Six hours and five minutes. It’s not often you see a game go that long, which is about twice the length of an average game. Yes, even big rivalry games, Joe West, tonight’s home plate umpire who famously once complained that Yankees-Red Sox games were too long with some choice words. Of course, it didn’t help that tonight’s first pitch was thrown when the weather read at 43° and over the course of the game, the temperature bottomed out around 39°. And impressively enough for a Sunday night game, those parka-clad fans stuck it out for a good portion of the game, though admittedly by the end it was down to a handful of Wrigley loyalists (from the 40,585 sell-out crowd) to see the final out.
Anyway, the Yankees came into tonight’s game looking for a sweep against the reigning champion Cubs going into their short series in Cincinnati. And things were certainly going that way for a good portion of the regular game. Luis Severino threw 111 pitches in his 7 innings, giving up just 4 hits, a walk, and a run, and striking out an impressive 9 strikeouts. That run was a 2-out solo home run in the 3rd to get the Cubs on the board.
Meanwhile, the Yankees slowly worked their way into a win position. With 1 out, Aaron Hicks worked a single, moved to 2nd on Holliday’s single, ended up at 3rd on a double steal, and then scored on Starlin Castro’s ground out to start tonight’s wild ride. The game was tied for most of the regular game. In the 7th, Castro reached on a throwing error and then scored on Aaron Judge’s big triple to put the Yankees in the lead. And in the 8th, Gardner led-off with a single and then scored as part of Jacoby Ellsbury’s 2-run home run to double the Yankees’ score.
After Dellin Betances closed down the Cubs’ threat in the 8th inning, the Yankees just needed 3 outs to get out of the game and go home with the sweep. Unfortunately, Aroldis Chapman wasn’t having a good control day. Right away, he gave up a walk and single before getting a strikeout. Two more singles scored 2 runs for the Cubs, putting them within 1-run. After another strikeout, Chapman intentionally walked the next batter before hitting the next guy and giving up the tying run.
Wrigley was alive with hope as Clippard closed out the inning with a ground out, sending the game into extra innings. Just how many, however, became the stuff of weird internet statistics as the game trudged on into the night.
After Chapman’s blown save, Clippard continued into the 10th and started the parade of the bullpen, who to their credit gave an amazing night and pushed through until the very end. We really don’t ever give enough credit to the bullpen guys who come through in cases like this, so I will: Tyler Clippard, Adam Warren, Jonathan Holder, and Chasen Shreve did an amazing job of working their way through the extra innings, a grand total of 9 of them.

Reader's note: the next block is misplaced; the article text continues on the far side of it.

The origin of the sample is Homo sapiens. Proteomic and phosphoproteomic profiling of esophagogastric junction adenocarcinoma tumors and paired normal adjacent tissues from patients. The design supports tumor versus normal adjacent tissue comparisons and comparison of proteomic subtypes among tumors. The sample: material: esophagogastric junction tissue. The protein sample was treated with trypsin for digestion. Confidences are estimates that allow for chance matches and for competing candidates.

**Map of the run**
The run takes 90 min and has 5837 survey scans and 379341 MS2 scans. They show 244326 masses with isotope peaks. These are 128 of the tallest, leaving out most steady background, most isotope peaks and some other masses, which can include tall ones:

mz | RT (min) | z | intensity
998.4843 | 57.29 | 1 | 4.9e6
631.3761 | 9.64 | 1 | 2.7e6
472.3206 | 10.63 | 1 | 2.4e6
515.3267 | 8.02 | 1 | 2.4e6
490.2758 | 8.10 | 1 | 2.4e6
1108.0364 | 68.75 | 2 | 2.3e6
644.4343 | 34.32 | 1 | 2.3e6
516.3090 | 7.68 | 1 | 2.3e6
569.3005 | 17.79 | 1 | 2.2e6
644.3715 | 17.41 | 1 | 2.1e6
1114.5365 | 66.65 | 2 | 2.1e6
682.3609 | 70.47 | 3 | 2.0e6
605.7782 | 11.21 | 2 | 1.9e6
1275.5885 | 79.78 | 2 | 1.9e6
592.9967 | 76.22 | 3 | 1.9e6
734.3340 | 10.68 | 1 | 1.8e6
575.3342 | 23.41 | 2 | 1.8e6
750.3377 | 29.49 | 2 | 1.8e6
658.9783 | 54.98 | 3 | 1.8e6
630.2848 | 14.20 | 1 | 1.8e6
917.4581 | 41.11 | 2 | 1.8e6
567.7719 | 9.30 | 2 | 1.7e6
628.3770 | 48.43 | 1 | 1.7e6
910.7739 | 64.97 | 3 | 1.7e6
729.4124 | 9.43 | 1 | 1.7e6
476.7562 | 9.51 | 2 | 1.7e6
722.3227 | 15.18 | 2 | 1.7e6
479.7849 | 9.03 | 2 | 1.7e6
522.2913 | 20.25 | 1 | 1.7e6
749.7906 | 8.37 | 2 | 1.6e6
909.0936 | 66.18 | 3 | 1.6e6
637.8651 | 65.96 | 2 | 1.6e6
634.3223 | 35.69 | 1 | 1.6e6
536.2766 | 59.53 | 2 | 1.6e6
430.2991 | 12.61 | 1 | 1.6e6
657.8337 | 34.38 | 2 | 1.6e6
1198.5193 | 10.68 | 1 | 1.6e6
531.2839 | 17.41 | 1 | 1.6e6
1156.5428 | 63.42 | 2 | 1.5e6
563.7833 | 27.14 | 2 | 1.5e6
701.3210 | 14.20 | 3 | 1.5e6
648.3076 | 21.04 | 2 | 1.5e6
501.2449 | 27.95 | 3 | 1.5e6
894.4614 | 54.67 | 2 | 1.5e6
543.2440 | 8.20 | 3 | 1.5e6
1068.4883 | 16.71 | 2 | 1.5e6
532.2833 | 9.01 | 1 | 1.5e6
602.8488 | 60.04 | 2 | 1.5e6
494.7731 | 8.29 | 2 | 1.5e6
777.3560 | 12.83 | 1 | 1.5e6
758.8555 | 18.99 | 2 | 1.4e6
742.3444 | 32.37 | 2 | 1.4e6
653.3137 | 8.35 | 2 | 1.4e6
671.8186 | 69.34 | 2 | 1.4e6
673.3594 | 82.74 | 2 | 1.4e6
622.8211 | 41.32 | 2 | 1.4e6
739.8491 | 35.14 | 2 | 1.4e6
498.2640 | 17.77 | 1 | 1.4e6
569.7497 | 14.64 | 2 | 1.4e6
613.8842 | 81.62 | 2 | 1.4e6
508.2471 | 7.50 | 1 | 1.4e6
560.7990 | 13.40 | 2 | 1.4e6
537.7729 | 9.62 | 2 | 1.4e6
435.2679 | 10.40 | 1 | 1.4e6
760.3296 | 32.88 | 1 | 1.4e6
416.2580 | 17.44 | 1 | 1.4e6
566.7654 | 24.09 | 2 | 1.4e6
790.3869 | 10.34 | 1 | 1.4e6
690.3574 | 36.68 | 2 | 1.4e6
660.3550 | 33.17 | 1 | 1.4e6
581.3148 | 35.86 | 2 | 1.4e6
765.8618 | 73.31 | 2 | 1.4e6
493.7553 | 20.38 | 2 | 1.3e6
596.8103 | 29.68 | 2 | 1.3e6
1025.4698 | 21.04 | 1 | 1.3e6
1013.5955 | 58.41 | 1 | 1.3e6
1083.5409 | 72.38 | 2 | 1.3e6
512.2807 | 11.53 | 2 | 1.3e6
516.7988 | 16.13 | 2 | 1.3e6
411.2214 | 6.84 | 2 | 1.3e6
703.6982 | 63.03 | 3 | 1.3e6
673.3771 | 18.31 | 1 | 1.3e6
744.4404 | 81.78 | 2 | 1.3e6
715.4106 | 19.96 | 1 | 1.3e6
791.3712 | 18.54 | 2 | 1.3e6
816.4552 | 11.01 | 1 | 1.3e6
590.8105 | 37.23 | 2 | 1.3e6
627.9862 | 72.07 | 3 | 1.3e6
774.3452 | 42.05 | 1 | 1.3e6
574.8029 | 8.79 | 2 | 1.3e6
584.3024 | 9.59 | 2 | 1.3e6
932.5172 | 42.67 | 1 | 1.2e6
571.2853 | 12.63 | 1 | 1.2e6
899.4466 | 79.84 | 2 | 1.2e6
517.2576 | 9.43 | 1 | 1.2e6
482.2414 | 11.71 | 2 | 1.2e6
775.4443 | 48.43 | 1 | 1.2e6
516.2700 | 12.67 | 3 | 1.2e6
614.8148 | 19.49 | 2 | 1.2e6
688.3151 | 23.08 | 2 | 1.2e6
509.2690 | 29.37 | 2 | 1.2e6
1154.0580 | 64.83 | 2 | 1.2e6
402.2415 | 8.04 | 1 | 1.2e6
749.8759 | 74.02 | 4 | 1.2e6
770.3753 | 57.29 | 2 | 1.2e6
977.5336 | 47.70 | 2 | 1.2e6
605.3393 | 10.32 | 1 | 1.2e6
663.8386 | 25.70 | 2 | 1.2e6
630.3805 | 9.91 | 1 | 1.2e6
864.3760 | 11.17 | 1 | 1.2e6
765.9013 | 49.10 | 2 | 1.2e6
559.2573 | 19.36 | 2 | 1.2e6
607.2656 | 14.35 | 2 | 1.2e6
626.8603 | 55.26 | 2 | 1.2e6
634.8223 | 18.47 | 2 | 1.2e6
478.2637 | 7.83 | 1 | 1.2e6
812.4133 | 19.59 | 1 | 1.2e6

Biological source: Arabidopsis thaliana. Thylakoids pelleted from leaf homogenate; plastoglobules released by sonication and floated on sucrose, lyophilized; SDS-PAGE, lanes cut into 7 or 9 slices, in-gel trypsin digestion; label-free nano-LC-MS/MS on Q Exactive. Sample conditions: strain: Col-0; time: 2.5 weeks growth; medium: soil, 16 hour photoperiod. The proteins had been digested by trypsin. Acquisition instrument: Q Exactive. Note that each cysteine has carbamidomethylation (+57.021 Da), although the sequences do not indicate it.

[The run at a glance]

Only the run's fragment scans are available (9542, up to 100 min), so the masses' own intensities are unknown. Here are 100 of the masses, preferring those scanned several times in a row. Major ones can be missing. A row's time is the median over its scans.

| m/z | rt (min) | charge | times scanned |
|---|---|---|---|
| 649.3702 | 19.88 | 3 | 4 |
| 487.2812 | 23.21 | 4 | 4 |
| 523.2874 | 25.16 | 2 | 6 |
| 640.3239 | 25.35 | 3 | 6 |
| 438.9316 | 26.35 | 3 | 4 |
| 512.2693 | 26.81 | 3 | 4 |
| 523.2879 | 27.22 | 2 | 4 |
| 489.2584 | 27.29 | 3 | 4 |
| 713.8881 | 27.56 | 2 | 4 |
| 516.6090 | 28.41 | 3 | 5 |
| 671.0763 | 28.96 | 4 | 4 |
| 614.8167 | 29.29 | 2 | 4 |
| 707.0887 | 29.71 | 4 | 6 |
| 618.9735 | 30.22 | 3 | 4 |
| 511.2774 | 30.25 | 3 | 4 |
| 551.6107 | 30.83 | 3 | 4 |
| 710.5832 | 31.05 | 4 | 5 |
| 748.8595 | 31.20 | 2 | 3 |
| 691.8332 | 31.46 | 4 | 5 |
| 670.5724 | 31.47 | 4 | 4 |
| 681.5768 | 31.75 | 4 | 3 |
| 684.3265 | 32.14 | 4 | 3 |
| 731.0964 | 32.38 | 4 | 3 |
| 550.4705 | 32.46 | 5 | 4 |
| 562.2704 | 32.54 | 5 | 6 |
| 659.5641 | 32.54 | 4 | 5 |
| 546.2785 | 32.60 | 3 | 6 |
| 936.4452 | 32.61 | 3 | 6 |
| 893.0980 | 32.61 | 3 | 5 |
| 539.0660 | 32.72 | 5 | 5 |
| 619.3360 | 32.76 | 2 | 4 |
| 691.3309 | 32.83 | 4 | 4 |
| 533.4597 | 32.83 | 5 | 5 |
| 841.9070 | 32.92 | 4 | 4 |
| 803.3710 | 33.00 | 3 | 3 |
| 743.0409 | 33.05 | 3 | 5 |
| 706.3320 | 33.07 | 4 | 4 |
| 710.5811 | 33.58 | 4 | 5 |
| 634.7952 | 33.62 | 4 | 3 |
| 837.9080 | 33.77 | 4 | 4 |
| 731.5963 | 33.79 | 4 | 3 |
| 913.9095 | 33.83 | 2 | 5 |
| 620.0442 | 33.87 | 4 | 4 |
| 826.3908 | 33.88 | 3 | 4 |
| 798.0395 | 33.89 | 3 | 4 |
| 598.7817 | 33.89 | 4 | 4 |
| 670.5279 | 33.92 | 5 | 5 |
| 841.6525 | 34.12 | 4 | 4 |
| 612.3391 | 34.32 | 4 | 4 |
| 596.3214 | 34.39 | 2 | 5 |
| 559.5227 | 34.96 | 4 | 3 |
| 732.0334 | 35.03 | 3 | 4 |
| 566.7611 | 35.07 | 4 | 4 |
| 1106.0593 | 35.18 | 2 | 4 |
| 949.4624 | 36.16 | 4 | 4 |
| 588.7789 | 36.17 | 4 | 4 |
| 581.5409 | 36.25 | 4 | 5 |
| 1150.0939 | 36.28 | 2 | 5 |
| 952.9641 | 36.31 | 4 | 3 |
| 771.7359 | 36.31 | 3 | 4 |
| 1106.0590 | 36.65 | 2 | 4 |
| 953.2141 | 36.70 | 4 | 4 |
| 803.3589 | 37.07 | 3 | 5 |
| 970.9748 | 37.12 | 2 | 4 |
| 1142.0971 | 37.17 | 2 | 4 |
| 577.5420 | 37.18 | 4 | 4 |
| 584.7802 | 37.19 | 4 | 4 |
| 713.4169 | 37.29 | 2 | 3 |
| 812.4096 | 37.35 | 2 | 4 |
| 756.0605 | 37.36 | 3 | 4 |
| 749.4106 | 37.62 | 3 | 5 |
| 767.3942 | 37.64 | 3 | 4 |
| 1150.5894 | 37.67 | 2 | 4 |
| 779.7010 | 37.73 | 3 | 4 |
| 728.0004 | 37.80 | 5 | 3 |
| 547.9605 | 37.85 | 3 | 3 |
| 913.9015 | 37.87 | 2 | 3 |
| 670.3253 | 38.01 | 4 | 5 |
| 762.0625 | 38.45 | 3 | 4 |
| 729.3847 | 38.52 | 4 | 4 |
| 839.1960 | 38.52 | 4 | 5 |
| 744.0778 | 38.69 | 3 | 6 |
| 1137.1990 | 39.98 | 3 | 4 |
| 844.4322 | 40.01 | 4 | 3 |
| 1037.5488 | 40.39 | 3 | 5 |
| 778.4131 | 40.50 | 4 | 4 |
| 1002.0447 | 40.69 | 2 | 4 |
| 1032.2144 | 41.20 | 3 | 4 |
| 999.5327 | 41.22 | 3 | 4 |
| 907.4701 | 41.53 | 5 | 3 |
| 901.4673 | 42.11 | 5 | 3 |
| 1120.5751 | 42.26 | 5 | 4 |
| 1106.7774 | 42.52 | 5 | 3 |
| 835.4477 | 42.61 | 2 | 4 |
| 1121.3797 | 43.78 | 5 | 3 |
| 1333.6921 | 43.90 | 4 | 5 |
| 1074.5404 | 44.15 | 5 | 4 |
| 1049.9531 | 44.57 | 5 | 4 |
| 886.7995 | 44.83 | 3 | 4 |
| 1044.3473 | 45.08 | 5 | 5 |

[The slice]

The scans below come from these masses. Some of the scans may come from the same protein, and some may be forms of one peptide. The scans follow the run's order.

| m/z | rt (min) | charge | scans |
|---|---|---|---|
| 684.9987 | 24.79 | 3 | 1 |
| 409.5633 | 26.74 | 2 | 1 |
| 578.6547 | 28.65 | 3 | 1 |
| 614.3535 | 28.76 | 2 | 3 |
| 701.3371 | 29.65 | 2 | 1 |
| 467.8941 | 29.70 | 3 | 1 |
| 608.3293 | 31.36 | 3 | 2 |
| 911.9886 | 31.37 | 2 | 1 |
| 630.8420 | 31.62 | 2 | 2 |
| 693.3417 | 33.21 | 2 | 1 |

And while there’s clearly a problem with the 10 allowed walks by the Yankees’ pitching staff tonight, they did manage to hand-deliver 26 total strikeouts. Anyway, the final four guys that stepped on the mound certainly contributed more than their fair share to help maintain the Yankees until they could break through. Which, of course, wasn’t until the 18th inning.
Aaron Hicks led-off with a bunt single and ended up at 2nd on a throwing error. He then moved to 3rd on Torreyes’ sacrifice bunt. And when Castro reached safely on a fielder’s choice, Hicks came running home to score the winning run. Just in case, the Yankees put runners into scoring position but couldn’t get that insurance run.
So it was up to Shreve to push through the bottom of the 18th to ensure the Yankees’ win. But he had a bit of struggles. With 2 outs, he walked one batter and then intentionally walked the next, but then got a final strikeout to close out the game and get the well-fought win.
Final score: 5-4 Yankees in 18, Yankees sweep Cubs 3-0.
There are so many little stories about this game –Matt Holliday playing 1st base for the first time as a Yankee, all the little game stats and quirks (like they set a MLB record having 7 pitchers with multiple strikeouts in the same game), or that despite it being the longest game so far this season, it doesn’t even come close to the longest game the Yankees have played. But really, to endure a long game, then hop on a flight (even a short one) the next morning to play a game the next night (now, tonight) says a lot about the professionalism of these guys.
And they’re headed ironically eastward to “The Queen of the West” for a short series against the Reds this week. And because of the marathon that was tonight’s game, you can expect a few roster moves to help freshen up the roster, especially the bullpen.